Balkans 2014 travel blog

The Gjirokaster Castle

Look down from the Castle

Captured American Air Force Jet

Entrance to the Cold War Tunnel

Map of the Cold War Tunnel


The plan for today was to roam the cobblestone roads of Gjirokaster again. It didn't work out that way.

The day started normally. I first explored the Gjirokaster Castle that looms over the town. It turned out to be a curious mix of Ottoman, World War II, and Communist Era artifacts.

It's no wonder why there would be a castle here. High up at the top of the hill, it provides a commanding view of the entire valley. The earliest archaeological evidence points to an iron age settlement in the 7th century BC. By the 13th century AD, there was a imposing fortress here. Most of what exists today was built in the 15th century by an Ottoman sultan. After World War II, the communist government used the castle as a prison for political opponents. Since then, the castle has fallen into neglect and disrepair. The result is a rambling assortment from various ages. Unfortunately, with few signs and no guide, it was difficult to make any sense of what I saw.

What was obvious is that this would have been a nearly impenetrable fortress before the invention of cannons. Even after they had cannons, its altitude would have given it considerable advantage. As I wandered through the castle, I tried to imagine what it might have looked like during its long history. I concluded that the worst would have been when it was used as a prison. Anyone trapped within these dark foreboding walls would have been in a sorry state indeed.

During the cold war, they excavated an emergency tunnel system underneath the castle. Just as in the United States we prepared bomb shelters to protect from communist invasions, the communists prepared shelters to protect again American invasion. This tunnel appears to be open to tours during the summer but is closed now.

After lunch, I went back to my hotel for my typical afternoon nap. Once back at the hotel my coughing got bad again. It was quite clear by now that whatever problem I'm having, it's caused by my hotel room. I apologized to the hotel owners, packed up and headed for the bus station. I was lucky to find that there was a mini-bus leaving for Tirana (the capital of Albania) in 10 minutes. I quickly bought a ticket and boarded the bus.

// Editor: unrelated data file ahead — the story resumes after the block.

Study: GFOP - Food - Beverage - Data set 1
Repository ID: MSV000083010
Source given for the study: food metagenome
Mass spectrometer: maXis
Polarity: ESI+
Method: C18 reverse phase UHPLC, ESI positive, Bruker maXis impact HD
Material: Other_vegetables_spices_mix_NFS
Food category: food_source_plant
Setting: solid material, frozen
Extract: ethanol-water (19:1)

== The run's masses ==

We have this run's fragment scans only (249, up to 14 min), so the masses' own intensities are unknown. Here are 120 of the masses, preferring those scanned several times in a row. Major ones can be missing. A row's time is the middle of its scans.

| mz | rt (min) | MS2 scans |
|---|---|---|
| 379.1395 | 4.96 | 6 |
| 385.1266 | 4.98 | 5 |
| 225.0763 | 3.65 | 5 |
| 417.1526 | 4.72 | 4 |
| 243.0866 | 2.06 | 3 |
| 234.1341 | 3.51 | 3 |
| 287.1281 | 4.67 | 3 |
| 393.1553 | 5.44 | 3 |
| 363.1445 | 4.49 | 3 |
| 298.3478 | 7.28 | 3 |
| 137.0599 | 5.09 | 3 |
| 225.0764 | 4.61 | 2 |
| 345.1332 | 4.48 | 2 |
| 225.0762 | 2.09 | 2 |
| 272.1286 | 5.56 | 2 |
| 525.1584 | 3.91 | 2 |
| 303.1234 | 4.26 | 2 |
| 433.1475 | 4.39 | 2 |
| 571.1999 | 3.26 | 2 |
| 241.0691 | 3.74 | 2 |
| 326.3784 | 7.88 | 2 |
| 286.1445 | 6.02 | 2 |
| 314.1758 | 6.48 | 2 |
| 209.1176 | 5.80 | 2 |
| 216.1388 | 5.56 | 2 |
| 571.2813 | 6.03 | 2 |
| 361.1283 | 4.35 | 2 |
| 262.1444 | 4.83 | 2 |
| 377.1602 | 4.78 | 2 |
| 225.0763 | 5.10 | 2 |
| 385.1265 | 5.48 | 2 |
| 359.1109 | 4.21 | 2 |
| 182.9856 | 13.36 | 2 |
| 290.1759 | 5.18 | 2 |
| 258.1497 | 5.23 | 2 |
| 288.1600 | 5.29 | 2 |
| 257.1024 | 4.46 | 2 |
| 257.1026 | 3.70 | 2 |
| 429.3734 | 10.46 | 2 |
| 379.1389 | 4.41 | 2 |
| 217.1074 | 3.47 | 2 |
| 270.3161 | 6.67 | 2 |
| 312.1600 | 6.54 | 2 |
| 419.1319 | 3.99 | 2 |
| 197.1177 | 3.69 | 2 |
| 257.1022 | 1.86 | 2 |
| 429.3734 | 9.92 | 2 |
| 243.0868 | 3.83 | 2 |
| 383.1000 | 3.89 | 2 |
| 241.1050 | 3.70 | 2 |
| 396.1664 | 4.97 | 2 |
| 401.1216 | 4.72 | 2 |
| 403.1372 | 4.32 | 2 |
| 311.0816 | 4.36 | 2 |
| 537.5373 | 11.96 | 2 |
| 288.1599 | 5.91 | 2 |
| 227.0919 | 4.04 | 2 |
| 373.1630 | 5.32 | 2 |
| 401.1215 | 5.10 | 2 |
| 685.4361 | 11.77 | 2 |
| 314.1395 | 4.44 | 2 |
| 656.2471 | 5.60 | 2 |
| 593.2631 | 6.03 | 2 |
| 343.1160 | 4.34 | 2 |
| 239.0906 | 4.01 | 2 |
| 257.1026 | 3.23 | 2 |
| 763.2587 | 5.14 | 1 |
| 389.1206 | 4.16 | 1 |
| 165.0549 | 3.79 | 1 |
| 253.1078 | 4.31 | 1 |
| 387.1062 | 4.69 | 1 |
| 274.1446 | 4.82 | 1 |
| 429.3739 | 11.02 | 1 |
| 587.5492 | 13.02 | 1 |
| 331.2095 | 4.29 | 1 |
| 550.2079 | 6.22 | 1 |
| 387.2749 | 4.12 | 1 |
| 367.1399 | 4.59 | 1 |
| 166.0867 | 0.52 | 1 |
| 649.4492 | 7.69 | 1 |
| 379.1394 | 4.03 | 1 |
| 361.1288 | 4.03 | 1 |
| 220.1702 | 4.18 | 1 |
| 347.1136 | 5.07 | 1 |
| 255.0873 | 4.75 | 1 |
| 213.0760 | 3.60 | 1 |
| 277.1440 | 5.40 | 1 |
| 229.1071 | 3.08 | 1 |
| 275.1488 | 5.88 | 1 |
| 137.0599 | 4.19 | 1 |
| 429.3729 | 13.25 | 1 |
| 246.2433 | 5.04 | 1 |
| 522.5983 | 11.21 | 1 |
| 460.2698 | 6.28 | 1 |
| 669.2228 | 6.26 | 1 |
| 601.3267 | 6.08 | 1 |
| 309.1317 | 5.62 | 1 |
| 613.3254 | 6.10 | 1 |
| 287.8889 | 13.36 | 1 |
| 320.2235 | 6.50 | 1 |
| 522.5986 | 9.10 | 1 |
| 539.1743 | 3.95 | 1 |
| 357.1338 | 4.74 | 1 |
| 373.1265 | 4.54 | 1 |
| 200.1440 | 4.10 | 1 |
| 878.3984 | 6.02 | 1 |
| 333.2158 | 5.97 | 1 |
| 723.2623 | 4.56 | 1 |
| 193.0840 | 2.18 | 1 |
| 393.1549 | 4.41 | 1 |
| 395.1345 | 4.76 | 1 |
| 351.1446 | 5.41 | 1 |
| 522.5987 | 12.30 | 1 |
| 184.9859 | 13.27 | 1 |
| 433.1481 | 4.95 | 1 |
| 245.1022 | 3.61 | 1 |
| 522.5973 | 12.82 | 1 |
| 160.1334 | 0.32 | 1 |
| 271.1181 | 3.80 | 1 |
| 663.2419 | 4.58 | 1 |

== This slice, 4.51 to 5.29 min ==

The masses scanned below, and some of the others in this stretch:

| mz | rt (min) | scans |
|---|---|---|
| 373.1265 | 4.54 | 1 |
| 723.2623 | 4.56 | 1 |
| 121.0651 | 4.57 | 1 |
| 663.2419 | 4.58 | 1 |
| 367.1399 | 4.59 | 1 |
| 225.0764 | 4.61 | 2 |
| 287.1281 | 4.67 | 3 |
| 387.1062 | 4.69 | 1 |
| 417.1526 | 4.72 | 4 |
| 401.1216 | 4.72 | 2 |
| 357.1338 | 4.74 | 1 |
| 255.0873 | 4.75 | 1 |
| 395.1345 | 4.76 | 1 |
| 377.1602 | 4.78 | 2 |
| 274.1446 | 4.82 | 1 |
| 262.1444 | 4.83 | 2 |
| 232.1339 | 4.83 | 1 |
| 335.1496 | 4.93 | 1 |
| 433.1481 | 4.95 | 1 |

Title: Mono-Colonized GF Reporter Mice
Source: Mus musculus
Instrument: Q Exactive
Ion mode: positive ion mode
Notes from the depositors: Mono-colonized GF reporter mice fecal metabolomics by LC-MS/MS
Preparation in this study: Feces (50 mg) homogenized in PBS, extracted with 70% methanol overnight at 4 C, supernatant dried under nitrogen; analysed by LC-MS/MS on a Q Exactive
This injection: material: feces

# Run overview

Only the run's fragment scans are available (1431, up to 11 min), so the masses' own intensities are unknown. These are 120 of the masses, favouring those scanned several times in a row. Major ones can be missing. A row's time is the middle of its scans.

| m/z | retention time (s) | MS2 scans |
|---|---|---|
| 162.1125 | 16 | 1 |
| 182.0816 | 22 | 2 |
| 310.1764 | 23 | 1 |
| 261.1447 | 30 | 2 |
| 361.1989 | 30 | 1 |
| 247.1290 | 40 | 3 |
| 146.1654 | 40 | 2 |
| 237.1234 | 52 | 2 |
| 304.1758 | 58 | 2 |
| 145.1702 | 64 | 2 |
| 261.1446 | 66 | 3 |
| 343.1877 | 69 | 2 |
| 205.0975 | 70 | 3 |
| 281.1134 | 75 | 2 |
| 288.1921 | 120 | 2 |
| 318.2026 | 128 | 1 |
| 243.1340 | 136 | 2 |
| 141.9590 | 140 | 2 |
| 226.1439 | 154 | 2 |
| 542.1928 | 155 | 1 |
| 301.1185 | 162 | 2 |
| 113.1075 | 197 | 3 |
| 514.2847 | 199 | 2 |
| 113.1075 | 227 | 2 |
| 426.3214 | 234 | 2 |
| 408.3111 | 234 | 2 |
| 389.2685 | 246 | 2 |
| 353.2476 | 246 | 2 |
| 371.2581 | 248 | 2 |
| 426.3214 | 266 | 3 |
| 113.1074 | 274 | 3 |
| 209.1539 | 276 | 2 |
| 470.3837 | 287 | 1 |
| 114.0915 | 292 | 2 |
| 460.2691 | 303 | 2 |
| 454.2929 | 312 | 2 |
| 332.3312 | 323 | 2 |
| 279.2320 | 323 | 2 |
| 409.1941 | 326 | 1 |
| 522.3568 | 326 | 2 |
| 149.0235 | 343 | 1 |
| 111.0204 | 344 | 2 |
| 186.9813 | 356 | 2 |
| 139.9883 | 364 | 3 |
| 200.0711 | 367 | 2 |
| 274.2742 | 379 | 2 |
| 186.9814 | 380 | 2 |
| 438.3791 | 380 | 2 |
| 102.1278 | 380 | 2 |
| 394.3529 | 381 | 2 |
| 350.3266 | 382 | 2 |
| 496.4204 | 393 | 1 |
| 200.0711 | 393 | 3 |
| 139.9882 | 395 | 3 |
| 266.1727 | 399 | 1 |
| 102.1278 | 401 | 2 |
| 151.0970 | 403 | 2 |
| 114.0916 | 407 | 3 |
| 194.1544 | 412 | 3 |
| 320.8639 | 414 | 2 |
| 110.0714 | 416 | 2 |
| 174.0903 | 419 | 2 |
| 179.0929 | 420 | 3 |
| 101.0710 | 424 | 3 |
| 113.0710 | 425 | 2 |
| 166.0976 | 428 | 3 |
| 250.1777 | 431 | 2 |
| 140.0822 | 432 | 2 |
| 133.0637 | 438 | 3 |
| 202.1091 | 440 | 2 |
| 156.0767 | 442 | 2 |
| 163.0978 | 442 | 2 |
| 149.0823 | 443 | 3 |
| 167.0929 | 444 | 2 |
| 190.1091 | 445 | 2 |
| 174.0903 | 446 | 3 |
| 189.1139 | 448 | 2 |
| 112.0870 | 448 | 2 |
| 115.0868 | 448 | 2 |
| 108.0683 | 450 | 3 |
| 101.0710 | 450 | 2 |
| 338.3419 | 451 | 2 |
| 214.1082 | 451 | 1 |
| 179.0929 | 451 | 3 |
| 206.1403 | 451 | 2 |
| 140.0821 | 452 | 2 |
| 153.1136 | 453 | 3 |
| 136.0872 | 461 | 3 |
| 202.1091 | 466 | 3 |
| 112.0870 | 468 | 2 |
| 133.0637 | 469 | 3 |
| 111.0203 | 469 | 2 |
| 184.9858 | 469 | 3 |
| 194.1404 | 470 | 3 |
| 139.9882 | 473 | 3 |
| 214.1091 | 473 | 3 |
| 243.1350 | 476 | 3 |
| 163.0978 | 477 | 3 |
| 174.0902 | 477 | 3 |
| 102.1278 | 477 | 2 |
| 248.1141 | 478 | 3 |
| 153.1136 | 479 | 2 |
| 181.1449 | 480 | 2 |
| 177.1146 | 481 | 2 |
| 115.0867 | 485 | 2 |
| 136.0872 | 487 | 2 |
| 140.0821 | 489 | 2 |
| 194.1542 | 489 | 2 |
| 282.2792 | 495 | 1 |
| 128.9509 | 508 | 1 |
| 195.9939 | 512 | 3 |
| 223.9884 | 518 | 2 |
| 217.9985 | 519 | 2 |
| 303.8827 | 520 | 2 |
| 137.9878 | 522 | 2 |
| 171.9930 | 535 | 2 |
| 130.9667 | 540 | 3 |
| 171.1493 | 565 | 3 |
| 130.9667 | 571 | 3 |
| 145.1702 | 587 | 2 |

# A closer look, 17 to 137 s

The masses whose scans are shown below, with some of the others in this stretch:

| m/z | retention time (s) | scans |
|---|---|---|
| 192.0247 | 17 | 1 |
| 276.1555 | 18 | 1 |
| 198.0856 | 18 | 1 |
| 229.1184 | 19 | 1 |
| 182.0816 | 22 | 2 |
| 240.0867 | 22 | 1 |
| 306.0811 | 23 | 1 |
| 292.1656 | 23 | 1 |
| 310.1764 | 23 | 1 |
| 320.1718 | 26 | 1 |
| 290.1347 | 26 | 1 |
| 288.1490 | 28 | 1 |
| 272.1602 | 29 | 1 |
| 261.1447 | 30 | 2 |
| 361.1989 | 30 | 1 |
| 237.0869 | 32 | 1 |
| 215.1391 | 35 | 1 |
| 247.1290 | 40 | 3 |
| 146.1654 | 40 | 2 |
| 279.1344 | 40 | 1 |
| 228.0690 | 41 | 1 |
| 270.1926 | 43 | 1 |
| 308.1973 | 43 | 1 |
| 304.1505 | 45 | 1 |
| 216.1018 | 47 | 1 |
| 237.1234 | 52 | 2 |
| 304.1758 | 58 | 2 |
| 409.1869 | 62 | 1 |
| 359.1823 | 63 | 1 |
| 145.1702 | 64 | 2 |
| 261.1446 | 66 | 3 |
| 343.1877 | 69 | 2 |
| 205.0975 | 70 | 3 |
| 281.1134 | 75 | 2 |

For the first full hour of the ride, I was coughing almost continuously. At times, the coughing was so bad that my ribs hurt and my brow was sweating. Although the other passengers didn't appear to notice, I'm sure some of them thought I had ebola or some other nasty disease. I was pretty sure that these symptoms were from my allergies acting up so I was quite sure that I wasn't contagious. About an hour after leaving town, my coughing finally slowed down which further confirmed my hypothesis.

The 22-passenger mini-bus finally pulled into Tirana five hours later at about 9pm. Recall that there is no bus station in Tirana. The bus just pulled to the side of the road and dropped us off. I hiked to a hotel that we had recently passed while on the bus and checked in.

Imagine my horror when I discovered that the room had feather pillows and a down comforter! I cautiously removed them from the bed. I made a makeshift pillow out of my clean clothes. I pulled out my silk sleeping bag liner. I put on the long-johns I had packed in case of cold weather and went to bed without a comforter or any blankets. I was now determined to leave Albania tomorrow!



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